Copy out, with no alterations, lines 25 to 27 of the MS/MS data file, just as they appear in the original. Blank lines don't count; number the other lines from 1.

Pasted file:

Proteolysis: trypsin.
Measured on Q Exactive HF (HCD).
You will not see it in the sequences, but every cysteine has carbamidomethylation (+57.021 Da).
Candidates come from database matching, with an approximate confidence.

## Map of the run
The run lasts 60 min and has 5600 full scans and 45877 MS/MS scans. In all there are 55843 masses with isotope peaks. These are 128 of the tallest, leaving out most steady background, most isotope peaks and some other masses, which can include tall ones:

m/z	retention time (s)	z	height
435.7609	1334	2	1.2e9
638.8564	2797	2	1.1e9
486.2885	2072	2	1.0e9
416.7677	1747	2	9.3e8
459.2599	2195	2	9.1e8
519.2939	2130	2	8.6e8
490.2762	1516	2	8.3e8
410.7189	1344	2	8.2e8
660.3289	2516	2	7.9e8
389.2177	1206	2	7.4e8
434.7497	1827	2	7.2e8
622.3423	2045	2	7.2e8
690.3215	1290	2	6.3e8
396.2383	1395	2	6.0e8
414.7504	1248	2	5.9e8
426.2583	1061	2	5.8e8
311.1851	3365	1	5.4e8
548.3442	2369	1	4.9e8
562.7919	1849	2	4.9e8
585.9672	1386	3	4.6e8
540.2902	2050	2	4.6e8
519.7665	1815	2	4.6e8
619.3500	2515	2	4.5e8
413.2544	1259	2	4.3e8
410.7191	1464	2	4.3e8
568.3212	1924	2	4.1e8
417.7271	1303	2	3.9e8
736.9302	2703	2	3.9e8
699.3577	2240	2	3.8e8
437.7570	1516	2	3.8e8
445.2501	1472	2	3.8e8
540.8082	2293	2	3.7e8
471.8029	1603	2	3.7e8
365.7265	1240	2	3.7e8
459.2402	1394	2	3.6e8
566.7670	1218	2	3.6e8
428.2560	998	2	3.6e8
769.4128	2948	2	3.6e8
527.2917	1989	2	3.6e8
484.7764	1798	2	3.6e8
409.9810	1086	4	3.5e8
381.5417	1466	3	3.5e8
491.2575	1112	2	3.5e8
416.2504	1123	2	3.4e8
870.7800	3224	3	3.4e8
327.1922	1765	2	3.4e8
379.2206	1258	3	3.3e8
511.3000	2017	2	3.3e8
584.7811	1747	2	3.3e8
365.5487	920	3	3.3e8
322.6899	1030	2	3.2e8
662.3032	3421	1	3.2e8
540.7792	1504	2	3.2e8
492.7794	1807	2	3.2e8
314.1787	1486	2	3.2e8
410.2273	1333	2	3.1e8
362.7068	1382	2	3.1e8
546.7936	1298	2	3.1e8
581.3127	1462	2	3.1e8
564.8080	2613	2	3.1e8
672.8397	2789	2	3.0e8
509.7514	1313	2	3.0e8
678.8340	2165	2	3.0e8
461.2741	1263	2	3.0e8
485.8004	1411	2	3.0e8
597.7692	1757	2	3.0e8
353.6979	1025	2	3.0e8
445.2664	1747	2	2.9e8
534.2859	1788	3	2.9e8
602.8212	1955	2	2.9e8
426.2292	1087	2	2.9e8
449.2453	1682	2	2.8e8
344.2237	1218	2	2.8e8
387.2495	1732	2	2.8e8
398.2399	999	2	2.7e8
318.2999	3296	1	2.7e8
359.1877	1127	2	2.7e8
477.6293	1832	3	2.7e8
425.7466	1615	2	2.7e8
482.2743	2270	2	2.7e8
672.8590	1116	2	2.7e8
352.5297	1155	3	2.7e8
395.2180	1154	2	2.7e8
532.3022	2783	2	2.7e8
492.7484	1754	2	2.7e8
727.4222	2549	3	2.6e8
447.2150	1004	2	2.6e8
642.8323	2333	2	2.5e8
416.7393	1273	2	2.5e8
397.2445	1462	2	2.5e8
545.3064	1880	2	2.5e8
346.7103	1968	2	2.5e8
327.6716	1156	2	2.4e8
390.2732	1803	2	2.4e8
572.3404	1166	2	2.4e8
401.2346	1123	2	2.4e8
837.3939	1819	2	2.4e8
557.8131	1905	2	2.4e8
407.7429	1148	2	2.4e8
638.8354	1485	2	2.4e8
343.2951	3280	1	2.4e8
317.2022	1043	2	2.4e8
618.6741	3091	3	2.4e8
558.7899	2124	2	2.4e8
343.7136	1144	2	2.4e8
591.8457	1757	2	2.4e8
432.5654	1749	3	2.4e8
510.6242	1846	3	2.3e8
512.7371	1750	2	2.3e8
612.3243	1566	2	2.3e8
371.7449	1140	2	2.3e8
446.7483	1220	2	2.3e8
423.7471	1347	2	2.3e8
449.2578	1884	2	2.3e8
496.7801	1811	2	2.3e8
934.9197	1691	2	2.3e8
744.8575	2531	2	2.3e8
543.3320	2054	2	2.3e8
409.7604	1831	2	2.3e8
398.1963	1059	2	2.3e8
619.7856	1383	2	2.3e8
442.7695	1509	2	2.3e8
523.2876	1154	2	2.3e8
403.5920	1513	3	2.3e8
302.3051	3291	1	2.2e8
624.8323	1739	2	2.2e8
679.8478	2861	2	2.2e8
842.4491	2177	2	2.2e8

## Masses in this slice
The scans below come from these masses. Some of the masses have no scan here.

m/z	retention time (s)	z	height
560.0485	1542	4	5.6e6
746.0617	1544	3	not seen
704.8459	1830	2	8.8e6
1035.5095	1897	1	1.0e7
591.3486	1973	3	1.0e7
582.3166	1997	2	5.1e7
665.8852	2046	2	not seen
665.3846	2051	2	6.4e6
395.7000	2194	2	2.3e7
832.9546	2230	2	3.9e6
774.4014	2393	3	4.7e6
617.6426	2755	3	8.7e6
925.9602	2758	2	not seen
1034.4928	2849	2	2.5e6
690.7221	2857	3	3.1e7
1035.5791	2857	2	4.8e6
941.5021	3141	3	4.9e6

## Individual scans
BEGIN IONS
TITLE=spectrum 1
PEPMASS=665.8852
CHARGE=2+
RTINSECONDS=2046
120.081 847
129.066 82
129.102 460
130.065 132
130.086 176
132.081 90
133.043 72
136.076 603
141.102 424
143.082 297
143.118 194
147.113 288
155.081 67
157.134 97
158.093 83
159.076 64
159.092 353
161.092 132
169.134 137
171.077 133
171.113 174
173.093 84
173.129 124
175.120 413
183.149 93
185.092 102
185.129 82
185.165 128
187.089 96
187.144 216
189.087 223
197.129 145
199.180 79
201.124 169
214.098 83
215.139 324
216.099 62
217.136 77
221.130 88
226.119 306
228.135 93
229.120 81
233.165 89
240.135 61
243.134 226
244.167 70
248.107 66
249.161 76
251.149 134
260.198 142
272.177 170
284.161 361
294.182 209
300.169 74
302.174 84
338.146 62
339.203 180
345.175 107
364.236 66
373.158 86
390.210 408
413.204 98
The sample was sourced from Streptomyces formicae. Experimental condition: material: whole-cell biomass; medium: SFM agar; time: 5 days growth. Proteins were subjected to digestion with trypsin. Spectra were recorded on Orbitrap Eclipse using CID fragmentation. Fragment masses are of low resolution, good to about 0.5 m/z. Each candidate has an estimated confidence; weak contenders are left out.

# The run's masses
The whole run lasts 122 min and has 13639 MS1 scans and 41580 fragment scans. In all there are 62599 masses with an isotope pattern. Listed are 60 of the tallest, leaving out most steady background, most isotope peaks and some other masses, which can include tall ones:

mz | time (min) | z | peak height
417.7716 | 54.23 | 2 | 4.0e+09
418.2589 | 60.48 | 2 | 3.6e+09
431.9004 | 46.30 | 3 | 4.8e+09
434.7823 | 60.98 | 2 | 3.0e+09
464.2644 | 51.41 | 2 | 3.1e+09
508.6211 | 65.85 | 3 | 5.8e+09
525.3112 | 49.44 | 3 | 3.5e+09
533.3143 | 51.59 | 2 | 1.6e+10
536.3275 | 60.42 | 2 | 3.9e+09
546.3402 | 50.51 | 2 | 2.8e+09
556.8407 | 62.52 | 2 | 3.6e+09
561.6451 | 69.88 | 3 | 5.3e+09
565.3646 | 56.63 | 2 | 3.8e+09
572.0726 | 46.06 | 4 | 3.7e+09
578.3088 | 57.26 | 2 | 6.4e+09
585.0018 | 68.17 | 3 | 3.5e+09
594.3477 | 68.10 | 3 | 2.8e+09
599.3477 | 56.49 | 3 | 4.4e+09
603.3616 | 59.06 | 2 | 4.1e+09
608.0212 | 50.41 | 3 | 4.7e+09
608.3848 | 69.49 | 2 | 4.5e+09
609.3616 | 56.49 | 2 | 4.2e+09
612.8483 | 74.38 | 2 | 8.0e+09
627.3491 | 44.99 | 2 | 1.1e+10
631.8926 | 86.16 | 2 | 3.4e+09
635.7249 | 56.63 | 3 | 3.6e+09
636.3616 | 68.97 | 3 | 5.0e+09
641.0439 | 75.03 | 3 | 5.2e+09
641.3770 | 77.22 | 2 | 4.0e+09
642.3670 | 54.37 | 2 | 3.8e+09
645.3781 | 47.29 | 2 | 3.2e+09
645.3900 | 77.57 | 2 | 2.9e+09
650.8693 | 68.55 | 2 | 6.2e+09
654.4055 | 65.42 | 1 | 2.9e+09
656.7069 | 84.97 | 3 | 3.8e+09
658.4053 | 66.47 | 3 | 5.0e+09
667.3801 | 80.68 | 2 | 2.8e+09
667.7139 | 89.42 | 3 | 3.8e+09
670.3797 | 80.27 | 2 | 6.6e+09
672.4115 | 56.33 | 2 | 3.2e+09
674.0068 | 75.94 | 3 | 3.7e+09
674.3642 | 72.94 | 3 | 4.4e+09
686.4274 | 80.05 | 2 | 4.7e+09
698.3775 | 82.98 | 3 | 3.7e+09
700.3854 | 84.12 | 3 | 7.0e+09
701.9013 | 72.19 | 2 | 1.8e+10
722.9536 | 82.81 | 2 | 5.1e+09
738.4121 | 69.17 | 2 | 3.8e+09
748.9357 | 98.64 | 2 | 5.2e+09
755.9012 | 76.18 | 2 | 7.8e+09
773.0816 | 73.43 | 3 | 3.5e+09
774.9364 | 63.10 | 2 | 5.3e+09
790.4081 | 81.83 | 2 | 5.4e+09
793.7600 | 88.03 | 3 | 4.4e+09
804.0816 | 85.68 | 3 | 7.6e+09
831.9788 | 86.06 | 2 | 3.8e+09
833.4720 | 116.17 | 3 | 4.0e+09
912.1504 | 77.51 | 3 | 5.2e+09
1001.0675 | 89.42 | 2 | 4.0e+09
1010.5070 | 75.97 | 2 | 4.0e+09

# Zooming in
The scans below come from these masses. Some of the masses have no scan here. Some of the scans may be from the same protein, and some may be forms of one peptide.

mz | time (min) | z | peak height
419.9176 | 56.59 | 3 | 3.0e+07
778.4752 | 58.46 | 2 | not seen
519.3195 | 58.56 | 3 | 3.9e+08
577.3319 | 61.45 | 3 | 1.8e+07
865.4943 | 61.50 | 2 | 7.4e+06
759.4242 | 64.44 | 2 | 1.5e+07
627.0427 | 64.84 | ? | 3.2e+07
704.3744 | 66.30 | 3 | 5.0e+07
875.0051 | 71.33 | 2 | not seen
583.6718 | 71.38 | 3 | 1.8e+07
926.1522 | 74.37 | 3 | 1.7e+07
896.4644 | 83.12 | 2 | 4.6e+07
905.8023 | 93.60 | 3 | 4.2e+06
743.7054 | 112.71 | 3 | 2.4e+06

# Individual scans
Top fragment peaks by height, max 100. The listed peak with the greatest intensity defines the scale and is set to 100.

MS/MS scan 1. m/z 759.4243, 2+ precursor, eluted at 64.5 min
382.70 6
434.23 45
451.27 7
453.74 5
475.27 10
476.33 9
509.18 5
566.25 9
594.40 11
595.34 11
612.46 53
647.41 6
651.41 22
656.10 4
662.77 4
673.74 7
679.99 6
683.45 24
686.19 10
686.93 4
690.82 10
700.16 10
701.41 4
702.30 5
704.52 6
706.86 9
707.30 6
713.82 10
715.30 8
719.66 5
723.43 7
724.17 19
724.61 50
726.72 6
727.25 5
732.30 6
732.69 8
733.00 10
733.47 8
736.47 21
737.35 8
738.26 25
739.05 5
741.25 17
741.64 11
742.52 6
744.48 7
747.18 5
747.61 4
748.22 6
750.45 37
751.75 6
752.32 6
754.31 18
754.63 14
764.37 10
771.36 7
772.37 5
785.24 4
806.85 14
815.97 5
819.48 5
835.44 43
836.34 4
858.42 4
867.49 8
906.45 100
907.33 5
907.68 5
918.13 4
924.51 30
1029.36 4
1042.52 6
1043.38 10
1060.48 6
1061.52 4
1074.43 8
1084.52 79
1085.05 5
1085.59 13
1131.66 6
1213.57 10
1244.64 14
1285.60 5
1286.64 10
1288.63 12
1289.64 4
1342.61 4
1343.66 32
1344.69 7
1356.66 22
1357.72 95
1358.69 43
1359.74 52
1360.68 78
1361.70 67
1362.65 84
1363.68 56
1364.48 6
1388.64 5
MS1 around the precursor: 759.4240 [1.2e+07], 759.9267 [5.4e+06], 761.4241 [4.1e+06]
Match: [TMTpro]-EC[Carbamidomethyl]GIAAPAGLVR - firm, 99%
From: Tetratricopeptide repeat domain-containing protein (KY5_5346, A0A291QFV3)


548.3442	2369	1	4.9e8
562.7919	1849	2	4.9e8
585.9672	1386	3	4.6e8